Israelis are notorious for their love of gadgets. Well, at least Israeli men are. And Israeli kids. It’s a pretty true stereotype that Israeli elementary schoolers had their own cell phones way before cellphones were widespread in the US. Hand an Israeli kid pretty much any electronic gadget and they’ll figure it out in less than an hour.
This gadget obsession and the continuous development of new electronic equipment (which renders equipment made just the year before quasi-obsolete) definitely takes its toll on the environment, though. Tons of outdated electronic equipment are dumped in landfills every year – leaving the metal parts of electronics to disintegrate and eventually pollute our water and the plastic parts to outlive our children, their children, their children’s children… you get the idea.
The Israeli love of gadgets must have profoundly effected entrepreuner Israel Ganot who, together with his business partner, Rousseau Aurelian, founded Gazelle – an online service that helps you sell and recycle your unwanted electronic junk.
In Ganot’s own words, “the crux of the company is re-commerce – extending the life of electronics… The bigger story is making sure items get a second life. People buy the latest and the greatest – phones today are fashion items. After you’ve bought a new one you don’t know what to do with the older ones.”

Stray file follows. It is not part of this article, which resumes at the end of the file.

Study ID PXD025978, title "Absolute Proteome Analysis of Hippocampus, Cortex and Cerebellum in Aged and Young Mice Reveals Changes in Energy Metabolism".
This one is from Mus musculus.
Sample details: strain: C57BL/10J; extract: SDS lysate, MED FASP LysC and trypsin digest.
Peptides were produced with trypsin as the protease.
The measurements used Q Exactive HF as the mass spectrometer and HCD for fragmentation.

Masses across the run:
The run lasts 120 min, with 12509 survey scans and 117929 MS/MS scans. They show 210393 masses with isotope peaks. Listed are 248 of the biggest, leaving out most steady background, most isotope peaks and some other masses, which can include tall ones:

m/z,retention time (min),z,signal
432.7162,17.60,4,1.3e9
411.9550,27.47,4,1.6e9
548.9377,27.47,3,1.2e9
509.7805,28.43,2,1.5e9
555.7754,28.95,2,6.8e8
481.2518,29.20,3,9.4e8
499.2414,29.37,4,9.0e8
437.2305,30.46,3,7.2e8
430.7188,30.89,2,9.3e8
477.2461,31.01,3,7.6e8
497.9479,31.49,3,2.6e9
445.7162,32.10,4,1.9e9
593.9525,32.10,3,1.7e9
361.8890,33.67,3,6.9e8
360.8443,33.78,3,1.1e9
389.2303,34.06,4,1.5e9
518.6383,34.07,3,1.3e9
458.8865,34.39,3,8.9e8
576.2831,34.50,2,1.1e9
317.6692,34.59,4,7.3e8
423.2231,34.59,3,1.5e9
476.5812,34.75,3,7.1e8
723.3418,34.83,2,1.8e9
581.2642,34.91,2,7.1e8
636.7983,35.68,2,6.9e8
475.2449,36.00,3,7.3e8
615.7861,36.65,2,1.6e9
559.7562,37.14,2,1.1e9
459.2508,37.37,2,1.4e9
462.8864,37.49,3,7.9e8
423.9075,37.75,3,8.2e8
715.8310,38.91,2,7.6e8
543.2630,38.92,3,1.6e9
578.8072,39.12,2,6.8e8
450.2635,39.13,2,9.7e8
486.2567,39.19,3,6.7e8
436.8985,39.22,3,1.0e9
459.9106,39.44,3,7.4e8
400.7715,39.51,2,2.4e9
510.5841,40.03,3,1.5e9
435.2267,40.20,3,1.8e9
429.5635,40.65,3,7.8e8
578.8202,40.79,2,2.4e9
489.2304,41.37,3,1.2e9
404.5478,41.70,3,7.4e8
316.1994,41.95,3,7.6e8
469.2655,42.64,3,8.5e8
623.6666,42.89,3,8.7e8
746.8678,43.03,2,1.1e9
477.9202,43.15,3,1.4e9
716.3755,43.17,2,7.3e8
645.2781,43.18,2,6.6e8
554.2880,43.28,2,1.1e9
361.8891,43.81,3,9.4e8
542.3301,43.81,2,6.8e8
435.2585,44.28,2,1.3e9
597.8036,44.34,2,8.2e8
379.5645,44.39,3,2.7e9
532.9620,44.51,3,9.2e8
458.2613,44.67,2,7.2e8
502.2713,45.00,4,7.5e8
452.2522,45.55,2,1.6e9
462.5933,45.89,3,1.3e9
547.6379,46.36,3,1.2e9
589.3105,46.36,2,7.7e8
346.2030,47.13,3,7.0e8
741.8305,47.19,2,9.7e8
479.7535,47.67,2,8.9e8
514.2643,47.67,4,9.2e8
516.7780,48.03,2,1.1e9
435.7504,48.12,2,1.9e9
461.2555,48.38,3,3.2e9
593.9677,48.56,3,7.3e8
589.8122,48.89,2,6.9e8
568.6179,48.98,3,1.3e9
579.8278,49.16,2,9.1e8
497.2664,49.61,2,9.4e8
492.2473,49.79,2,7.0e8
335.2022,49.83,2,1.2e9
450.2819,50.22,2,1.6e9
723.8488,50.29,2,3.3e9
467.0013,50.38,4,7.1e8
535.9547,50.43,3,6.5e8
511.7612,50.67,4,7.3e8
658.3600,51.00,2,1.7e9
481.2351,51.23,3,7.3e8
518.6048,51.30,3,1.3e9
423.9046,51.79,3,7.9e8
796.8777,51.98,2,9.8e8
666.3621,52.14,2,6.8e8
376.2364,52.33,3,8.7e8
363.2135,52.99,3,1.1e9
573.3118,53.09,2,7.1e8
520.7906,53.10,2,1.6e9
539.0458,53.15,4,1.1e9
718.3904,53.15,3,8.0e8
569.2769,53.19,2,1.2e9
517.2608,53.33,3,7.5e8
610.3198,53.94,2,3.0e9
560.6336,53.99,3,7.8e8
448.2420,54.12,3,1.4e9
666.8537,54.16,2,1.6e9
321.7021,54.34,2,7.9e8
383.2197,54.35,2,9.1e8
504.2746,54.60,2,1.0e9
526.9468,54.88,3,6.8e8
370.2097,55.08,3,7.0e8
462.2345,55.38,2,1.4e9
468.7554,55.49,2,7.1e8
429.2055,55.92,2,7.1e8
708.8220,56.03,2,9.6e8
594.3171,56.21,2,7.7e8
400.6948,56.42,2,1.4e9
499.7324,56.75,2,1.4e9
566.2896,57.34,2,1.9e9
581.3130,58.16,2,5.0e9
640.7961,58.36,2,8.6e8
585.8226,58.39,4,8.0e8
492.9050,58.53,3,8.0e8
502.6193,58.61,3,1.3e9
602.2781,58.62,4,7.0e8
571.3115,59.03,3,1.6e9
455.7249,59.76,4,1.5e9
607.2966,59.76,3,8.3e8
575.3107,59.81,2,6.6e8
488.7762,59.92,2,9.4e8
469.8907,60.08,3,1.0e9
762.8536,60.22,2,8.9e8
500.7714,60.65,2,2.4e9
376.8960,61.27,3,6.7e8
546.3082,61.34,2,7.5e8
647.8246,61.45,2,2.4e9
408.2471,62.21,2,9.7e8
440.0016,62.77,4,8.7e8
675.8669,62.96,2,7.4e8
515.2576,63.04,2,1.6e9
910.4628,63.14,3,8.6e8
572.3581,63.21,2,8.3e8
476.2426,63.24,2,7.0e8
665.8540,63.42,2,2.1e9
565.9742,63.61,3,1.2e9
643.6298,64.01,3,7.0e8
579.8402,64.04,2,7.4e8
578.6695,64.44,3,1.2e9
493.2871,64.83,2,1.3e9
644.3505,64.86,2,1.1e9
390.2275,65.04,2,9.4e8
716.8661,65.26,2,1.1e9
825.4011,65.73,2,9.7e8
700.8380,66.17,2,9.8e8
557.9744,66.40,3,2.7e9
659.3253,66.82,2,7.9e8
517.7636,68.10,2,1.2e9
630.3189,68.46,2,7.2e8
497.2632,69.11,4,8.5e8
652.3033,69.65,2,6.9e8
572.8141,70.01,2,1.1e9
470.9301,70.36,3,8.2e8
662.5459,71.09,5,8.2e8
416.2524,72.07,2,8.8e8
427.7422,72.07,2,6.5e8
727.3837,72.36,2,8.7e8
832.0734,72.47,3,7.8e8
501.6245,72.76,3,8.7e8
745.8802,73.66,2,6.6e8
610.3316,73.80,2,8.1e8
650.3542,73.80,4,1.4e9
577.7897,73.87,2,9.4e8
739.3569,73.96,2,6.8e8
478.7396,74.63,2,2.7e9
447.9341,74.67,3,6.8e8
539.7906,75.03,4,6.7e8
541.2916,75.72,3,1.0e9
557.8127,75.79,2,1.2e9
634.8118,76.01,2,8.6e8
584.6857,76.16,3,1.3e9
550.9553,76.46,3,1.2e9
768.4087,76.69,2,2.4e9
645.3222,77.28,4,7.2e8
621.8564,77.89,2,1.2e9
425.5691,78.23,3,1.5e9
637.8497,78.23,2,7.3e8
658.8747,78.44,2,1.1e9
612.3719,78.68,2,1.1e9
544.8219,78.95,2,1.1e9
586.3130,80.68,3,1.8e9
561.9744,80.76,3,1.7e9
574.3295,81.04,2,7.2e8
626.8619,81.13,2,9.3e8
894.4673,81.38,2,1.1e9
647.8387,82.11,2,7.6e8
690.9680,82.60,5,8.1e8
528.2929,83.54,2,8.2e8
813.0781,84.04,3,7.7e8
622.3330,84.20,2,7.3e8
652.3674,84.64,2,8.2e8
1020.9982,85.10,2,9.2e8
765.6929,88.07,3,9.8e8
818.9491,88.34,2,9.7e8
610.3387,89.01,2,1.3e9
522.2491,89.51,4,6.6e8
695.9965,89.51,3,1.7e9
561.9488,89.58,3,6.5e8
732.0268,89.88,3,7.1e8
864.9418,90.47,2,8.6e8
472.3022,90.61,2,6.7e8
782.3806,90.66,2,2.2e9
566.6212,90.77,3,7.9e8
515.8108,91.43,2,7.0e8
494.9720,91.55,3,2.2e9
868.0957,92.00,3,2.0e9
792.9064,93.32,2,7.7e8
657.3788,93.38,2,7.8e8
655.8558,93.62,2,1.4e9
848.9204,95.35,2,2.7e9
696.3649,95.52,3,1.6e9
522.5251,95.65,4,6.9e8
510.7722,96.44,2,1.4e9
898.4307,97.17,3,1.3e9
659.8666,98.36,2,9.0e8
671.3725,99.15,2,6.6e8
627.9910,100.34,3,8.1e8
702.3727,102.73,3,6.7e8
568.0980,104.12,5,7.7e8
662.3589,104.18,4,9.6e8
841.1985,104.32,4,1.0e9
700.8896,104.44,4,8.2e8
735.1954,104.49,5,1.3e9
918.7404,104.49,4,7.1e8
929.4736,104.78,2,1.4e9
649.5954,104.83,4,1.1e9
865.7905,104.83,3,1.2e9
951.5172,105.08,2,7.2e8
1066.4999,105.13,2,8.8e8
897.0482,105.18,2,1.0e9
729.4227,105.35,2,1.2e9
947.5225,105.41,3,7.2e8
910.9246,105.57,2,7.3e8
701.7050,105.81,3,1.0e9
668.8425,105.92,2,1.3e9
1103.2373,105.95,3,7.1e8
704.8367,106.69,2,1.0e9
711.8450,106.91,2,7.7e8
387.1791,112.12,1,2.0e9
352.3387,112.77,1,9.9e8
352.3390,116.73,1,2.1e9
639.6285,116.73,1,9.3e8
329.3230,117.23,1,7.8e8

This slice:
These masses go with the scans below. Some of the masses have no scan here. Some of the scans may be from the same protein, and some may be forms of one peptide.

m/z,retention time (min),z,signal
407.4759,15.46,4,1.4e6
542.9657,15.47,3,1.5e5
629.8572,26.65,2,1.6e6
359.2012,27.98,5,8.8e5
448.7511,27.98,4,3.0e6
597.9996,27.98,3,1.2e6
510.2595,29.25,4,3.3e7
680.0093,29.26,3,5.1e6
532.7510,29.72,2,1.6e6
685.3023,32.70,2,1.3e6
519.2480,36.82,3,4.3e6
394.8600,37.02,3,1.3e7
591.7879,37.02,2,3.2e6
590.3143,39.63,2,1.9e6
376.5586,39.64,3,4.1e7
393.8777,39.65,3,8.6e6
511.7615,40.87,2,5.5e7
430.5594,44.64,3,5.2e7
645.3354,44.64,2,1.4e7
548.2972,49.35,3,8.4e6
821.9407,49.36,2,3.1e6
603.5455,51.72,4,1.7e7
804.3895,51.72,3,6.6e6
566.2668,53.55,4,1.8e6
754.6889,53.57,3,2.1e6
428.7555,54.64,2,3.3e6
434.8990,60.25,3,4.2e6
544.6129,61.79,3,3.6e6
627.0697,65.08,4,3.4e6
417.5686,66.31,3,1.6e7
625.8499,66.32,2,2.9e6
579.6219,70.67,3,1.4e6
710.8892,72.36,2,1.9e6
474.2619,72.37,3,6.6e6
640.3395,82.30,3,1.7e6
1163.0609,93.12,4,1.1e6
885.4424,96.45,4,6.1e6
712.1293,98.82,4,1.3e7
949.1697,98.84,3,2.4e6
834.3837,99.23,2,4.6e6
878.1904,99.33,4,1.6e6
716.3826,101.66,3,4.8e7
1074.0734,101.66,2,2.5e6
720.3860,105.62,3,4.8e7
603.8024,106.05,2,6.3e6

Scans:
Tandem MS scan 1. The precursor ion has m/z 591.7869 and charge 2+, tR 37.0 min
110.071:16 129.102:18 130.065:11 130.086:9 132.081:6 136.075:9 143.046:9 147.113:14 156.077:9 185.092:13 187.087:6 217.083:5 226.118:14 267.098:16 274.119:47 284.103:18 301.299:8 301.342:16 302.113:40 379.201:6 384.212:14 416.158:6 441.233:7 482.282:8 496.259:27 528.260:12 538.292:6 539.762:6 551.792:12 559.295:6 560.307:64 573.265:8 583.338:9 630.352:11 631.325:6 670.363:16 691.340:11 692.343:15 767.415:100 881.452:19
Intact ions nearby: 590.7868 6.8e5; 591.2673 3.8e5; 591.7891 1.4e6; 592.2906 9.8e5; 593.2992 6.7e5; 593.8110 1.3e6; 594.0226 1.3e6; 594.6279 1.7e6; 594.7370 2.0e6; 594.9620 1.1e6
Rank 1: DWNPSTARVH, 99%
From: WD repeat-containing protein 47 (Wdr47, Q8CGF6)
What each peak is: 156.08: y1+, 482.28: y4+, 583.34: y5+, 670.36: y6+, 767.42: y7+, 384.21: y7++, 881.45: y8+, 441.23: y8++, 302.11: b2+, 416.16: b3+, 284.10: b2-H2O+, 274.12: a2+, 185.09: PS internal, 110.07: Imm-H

Gazelle’s website claims that, to date, Gazelle’s users have kept almost five tons of potential electronic waste out of landfills. And the range of electronic equipment that they help recycle is wide – from cell phones to portable hard drives to MP3 players and digital cameras… you name it. They’ll re-sell it for you. Although the company is based in the United States, Gazelle’s services are also open to the world – meaning, they’re tackling e-waste everywhere.
For those of you looking for other ways to reuse and recycle your electronic waste, there are lots of local Israeli options:: Re-Routing Deadly Electronic Waste, Reuse It or Lose It: Logging Onto Online Re(use)sources, and 15 Ways to Mod and Upcycle Your Redundant PC